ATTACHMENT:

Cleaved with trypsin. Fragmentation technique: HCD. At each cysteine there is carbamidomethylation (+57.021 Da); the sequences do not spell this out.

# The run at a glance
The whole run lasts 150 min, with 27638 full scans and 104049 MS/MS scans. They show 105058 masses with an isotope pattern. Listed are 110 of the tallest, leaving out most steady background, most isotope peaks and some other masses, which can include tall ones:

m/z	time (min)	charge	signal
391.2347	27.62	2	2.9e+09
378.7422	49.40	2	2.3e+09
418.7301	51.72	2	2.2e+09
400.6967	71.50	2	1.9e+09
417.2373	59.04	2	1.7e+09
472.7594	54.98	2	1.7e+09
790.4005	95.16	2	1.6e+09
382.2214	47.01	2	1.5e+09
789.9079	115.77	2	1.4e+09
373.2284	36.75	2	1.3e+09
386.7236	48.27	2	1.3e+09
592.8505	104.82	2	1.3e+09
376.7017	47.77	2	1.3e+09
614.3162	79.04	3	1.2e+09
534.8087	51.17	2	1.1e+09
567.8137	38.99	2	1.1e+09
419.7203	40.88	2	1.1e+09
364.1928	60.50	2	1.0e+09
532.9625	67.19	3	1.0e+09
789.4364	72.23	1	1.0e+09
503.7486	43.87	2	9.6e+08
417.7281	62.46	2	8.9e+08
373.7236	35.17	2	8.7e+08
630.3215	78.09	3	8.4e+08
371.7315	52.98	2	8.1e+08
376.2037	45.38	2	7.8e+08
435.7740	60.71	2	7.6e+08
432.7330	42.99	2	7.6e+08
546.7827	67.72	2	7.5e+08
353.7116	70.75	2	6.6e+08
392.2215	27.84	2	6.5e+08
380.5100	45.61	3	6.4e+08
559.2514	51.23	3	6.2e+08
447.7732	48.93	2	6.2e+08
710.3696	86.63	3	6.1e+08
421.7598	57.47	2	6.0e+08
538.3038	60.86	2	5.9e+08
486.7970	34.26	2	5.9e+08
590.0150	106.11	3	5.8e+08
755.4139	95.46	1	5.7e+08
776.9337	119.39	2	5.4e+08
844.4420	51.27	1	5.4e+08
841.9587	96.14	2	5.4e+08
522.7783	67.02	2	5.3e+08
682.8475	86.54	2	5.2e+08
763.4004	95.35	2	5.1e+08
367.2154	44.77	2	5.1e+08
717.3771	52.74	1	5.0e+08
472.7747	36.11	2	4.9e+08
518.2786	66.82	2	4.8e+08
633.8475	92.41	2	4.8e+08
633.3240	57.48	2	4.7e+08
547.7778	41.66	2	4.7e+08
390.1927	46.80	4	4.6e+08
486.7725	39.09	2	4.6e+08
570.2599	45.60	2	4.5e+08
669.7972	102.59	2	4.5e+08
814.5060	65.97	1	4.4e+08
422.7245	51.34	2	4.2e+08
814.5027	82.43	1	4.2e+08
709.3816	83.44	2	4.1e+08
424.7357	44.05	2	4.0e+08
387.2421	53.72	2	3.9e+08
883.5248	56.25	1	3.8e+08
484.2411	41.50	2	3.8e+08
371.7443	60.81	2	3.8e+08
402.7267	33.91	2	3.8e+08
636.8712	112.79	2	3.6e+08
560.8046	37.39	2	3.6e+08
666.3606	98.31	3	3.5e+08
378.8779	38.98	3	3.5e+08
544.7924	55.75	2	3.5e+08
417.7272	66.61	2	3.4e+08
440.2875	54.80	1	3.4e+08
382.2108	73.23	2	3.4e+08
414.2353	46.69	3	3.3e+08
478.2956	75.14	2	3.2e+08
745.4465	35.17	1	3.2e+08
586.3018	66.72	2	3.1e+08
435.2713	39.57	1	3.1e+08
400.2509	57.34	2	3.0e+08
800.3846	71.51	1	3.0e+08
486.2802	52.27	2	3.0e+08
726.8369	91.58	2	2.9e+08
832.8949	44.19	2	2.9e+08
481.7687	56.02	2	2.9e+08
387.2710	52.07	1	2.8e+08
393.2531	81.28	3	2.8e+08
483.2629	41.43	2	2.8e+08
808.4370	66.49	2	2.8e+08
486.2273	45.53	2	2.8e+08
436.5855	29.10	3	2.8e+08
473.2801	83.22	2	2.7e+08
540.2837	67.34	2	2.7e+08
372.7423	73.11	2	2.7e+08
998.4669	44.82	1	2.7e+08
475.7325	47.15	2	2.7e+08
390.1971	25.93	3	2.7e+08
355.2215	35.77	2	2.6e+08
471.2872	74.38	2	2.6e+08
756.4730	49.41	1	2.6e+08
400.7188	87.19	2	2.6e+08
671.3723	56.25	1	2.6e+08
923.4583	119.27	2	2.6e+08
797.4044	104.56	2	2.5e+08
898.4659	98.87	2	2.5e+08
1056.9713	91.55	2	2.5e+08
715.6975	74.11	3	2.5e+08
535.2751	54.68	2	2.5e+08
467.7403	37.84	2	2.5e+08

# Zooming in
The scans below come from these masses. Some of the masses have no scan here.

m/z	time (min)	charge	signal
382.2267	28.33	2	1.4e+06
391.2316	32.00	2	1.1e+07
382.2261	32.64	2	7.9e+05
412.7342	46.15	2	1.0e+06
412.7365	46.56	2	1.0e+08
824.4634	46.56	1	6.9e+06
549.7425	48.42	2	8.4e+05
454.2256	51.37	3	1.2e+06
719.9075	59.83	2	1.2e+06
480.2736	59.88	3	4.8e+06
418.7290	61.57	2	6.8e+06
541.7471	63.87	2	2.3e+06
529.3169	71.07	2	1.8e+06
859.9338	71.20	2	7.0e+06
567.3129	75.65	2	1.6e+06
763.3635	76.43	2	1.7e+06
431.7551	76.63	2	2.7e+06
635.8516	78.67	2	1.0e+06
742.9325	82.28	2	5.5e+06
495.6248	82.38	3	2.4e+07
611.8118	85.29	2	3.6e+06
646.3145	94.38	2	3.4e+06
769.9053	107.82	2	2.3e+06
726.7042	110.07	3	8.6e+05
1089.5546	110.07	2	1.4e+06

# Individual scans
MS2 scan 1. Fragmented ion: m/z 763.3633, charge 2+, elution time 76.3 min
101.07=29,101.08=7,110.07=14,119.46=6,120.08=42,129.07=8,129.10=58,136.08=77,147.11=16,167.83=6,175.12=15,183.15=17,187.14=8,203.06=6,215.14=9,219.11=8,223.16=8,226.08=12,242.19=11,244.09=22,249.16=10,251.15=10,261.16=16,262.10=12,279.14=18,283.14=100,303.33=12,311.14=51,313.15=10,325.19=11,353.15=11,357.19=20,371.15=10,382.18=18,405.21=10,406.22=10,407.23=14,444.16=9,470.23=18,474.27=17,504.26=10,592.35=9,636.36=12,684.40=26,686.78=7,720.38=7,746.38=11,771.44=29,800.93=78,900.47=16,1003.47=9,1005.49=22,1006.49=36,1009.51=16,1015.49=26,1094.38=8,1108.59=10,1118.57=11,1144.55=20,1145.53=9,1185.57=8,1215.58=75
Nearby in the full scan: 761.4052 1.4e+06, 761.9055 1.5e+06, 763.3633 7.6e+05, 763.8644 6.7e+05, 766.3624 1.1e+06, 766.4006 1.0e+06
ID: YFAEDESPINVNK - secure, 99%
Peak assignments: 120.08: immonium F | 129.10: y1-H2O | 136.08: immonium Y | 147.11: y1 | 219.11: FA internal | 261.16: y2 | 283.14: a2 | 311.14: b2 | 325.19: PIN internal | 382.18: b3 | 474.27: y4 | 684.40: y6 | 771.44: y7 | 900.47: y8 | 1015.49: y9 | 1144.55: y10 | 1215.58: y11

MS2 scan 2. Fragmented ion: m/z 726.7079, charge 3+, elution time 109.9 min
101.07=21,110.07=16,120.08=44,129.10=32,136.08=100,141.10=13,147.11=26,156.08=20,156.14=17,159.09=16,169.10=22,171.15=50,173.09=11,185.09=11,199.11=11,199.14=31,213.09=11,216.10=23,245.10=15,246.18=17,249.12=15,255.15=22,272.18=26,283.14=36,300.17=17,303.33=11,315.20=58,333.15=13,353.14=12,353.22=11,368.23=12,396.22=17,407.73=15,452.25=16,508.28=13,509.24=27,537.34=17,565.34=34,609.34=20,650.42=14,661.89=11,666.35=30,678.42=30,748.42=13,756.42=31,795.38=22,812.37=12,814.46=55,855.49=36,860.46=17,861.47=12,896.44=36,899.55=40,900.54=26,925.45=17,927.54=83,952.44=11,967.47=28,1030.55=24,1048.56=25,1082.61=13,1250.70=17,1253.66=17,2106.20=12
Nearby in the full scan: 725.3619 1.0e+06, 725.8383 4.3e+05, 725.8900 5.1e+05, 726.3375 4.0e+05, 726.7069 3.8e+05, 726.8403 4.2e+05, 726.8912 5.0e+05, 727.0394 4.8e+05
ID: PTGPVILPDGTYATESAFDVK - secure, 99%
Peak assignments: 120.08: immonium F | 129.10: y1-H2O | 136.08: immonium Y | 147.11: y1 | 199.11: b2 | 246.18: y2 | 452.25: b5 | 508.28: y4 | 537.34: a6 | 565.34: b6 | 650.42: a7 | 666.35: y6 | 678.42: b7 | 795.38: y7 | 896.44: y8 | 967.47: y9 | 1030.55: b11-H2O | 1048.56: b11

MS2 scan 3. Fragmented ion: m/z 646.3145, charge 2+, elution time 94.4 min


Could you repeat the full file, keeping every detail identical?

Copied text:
Cleaved with trypsin. Fragmentation technique: HCD. At each cysteine there is carbamidomethylation (+57.021 Da); the sequences do not spell this out.

# The run at a glance
The whole run lasts 150 min, with 27638 full scans and 104049 MS/MS scans. They show 105058 masses with an isotope pattern. Listed are 110 of the tallest, leaving out most steady background, most isotope peaks and some other masses, which can include tall ones:

m/z	time (min)	charge	signal
391.2347	27.62	2	2.9e+09
378.7422	49.40	2	2.3e+09
418.7301	51.72	2	2.2e+09
400.6967	71.50	2	1.9e+09
417.2373	59.04	2	1.7e+09
472.7594	54.98	2	1.7e+09
790.4005	95.16	2	1.6e+09
382.2214	47.01	2	1.5e+09
789.9079	115.77	2	1.4e+09
373.2284	36.75	2	1.3e+09
386.7236	48.27	2	1.3e+09
592.8505	104.82	2	1.3e+09
376.7017	47.77	2	1.3e+09
614.3162	79.04	3	1.2e+09
534.8087	51.17	2	1.1e+09
567.8137	38.99	2	1.1e+09
419.7203	40.88	2	1.1e+09
364.1928	60.50	2	1.0e+09
532.9625	67.19	3	1.0e+09
789.4364	72.23	1	1.0e+09
503.7486	43.87	2	9.6e+08
417.7281	62.46	2	8.9e+08
373.7236	35.17	2	8.7e+08
630.3215	78.09	3	8.4e+08
371.7315	52.98	2	8.1e+08
376.2037	45.38	2	7.8e+08
435.7740	60.71	2	7.6e+08
432.7330	42.99	2	7.6e+08
546.7827	67.72	2	7.5e+08
353.7116	70.75	2	6.6e+08
392.2215	27.84	2	6.5e+08
380.5100	45.61	3	6.4e+08
559.2514	51.23	3	6.2e+08
447.7732	48.93	2	6.2e+08
710.3696	86.63	3	6.1e+08
421.7598	57.47	2	6.0e+08
538.3038	60.86	2	5.9e+08
486.7970	34.26	2	5.9e+08
590.0150	106.11	3	5.8e+08
755.4139	95.46	1	5.7e+08
776.9337	119.39	2	5.4e+08
844.4420	51.27	1	5.4e+08
841.9587	96.14	2	5.4e+08
522.7783	67.02	2	5.3e+08
682.8475	86.54	2	5.2e+08
763.4004	95.35	2	5.1e+08
367.2154	44.77	2	5.1e+08
717.3771	52.74	1	5.0e+08
472.7747	36.11	2	4.9e+08
518.2786	66.82	2	4.8e+08
633.8475	92.41	2	4.8e+08
633.3240	57.48	2	4.7e+08
547.7778	41.66	2	4.7e+08
390.1927	46.80	4	4.6e+08
486.7725	39.09	2	4.6e+08
570.2599	45.60	2	4.5e+08
669.7972	102.59	2	4.5e+08
814.5060	65.97	1	4.4e+08
422.7245	51.34	2	4.2e+08
814.5027	82.43	1	4.2e+08
709.3816	83.44	2	4.1e+08
424.7357	44.05	2	4.0e+08
387.2421	53.72	2	3.9e+08
883.5248	56.25	1	3.8e+08
484.2411	41.50	2	3.8e+08
371.7443	60.81	2	3.8e+08
402.7267	33.91	2	3.8e+08
636.8712	112.79	2	3.6e+08
560.8046	37.39	2	3.6e+08
666.3606	98.31	3	3.5e+08
378.8779	38.98	3	3.5e+08
544.7924	55.75	2	3.5e+08
417.7272	66.61	2	3.4e+08
440.2875	54.80	1	3.4e+08
382.2108	73.23	2	3.4e+08
414.2353	46.69	3	3.3e+08
478.2956	75.14	2	3.2e+08
745.4465	35.17	1	3.2e+08
586.3018	66.72	2	3.1e+08
435.2713	39.57	1	3.1e+08
400.2509	57.34	2	3.0e+08
800.3846	71.51	1	3.0e+08
486.2802	52.27	2	3.0e+08
726.8369	91.58	2	2.9e+08
832.8949	44.19	2	2.9e+08
481.7687	56.02	2	2.9e+08
387.2710	52.07	1	2.8e+08
393.2531	81.28	3	2.8e+08
483.2629	41.43	2	2.8e+08
808.4370	66.49	2	2.8e+08
486.2273	45.53	2	2.8e+08
436.5855	29.10	3	2.8e+08
473.2801	83.22	2	2.7e+08
540.2837	67.34	2	2.7e+08
372.7423	73.11	2	2.7e+08
998.4669	44.82	1	2.7e+08
475.7325	47.15	2	2.7e+08
390.1971	25.93	3	2.7e+08
355.2215	35.77	2	2.6e+08
471.2872	74.38	2	2.6e+08
756.4730	49.41	1	2.6e+08
400.7188	87.19	2	2.6e+08
671.3723	56.25	1	2.6e+08
923.4583	119.27	2	2.6e+08
797.4044	104.56	2	2.5e+08
898.4659	98.87	2	2.5e+08
1056.9713	91.55	2	2.5e+08
715.6975	74.11	3	2.5e+08
535.2751	54.68	2	2.5e+08
467.7403	37.84	2	2.5e+08

# Zooming in
The scans below come from these masses. Some of the masses have no scan here.

m/z	time (min)	charge	signal
382.2267	28.33	2	1.4e+06
391.2316	32.00	2	1.1e+07
382.2261	32.64	2	7.9e+05
412.7342	46.15	2	1.0e+06
412.7365	46.56	2	1.0e+08
824.4634	46.56	1	6.9e+06
549.7425	48.42	2	8.4e+05
454.2256	51.37	3	1.2e+06
719.9075	59.83	2	1.2e+06
480.2736	59.88	3	4.8e+06
418.7290	61.57	2	6.8e+06
541.7471	63.87	2	2.3e+06
529.3169	71.07	2	1.8e+06
859.9338	71.20	2	7.0e+06
567.3129	75.65	2	1.6e+06
763.3635	76.43	2	1.7e+06
431.7551	76.63	2	2.7e+06
635.8516	78.67	2	1.0e+06
742.9325	82.28	2	5.5e+06
495.6248	82.38	3	2.4e+07
611.8118	85.29	2	3.6e+06
646.3145	94.38	2	3.4e+06
769.9053	107.82	2	2.3e+06
726.7042	110.07	3	8.6e+05
1089.5546	110.07	2	1.4e+06

# Individual scans
MS2 scan 1. Fragmented ion: m/z 763.3633, charge 2+, elution time 76.3 min
101.07=29,101.08=7,110.07=14,119.46=6,120.08=42,129.07=8,129.10=58,136.08=77,147.11=16,167.83=6,175.12=15,183.15=17,187.14=8,203.06=6,215.14=9,219.11=8,223.16=8,226.08=12,242.19=11,244.09=22,249.16=10,251.15=10,261.16=16,262.10=12,279.14=18,283.14=100,303.33=12,311.14=51,313.15=10,325.19=11,353.15=11,357.19=20,371.15=10,382.18=18,405.21=10,406.22=10,407.23=14,444.16=9,470.23=18,474.27=17,504.26=10,592.35=9,636.36=12,684.40=26,686.78=7,720.38=7,746.38=11,771.44=29,800.93=78,900.47=16,1003.47=9,1005.49=22,1006.49=36,1009.51=16,1015.49=26,1094.38=8,1108.59=10,1118.57=11,1144.55=20,1145.53=9,1185.57=8,1215.58=75
Nearby in the full scan: 761.4052 1.4e+06, 761.9055 1.5e+06, 763.3633 7.6e+05, 763.8644 6.7e+05, 766.3624 1.1e+06, 766.4006 1.0e+06
ID: YFAEDESPINVNK - secure, 99%
Peak assignments: 120.08: immonium F | 129.10: y1-H2O | 136.08: immonium Y | 147.11: y1 | 219.11: FA internal | 261.16: y2 | 283.14: a2 | 311.14: b2 | 325.19: PIN internal | 382.18: b3 | 474.27: y4 | 684.40: y6 | 771.44: y7 | 900.47: y8 | 1015.49: y9 | 1144.55: y10 | 1215.58: y11

MS2 scan 2. Fragmented ion: m/z 726.7079, charge 3+, elution time 109.9 min
101.07=21,110.07=16,120.08=44,129.10=32,136.08=100,141.10=13,147.11=26,156.08=20,156.14=17,159.09=16,169.10=22,171.15=50,173.09=11,185.09=11,199.11=11,199.14=31,213.09=11,216.10=23,245.10=15,246.18=17,249.12=15,255.15=22,272.18=26,283.14=36,300.17=17,303.33=11,315.20=58,333.15=13,353.14=12,353.22=11,368.23=12,396.22=17,407.73=15,452.25=16,508.28=13,509.24=27,537.34=17,565.34=34,609.34=20,650.42=14,661.89=11,666.35=30,678.42=30,748.42=13,756.42=31,795.38=22,812.37=12,814.46=55,855.49=36,860.46=17,861.47=12,896.44=36,899.55=40,900.54=26,925.45=17,927.54=83,952.44=11,967.47=28,1030.55=24,1048.56=25,1082.61=13,1250.70=17,1253.66=17,2106.20=12
Nearby in the full scan: 725.3619 1.0e+06, 725.8383 4.3e+05, 725.8900 5.1e+05, 726.3375 4.0e+05, 726.7069 3.8e+05, 726.8403 4.2e+05, 726.8912 5.0e+05, 727.0394 4.8e+05
ID: PTGPVILPDGTYATESAFDVK - secure, 99%
Peak assignments: 120.08: immonium F | 129.10: y1-H2O | 136.08: immonium Y | 147.11: y1 | 199.11: b2 | 246.18: y2 | 452.25: b5 | 508.28: y4 | 537.34: a6 | 565.34: b6 | 650.42: a7 | 666.35: y6 | 678.42: b7 | 795.38: y7 | 896.44: y8 | 967.47: y9 | 1030.55: b11-H2O | 1048.56: b11

MS2 scan 3. Fragmented ion: m/z 646.3145, charge 2+, elution time 94.4 min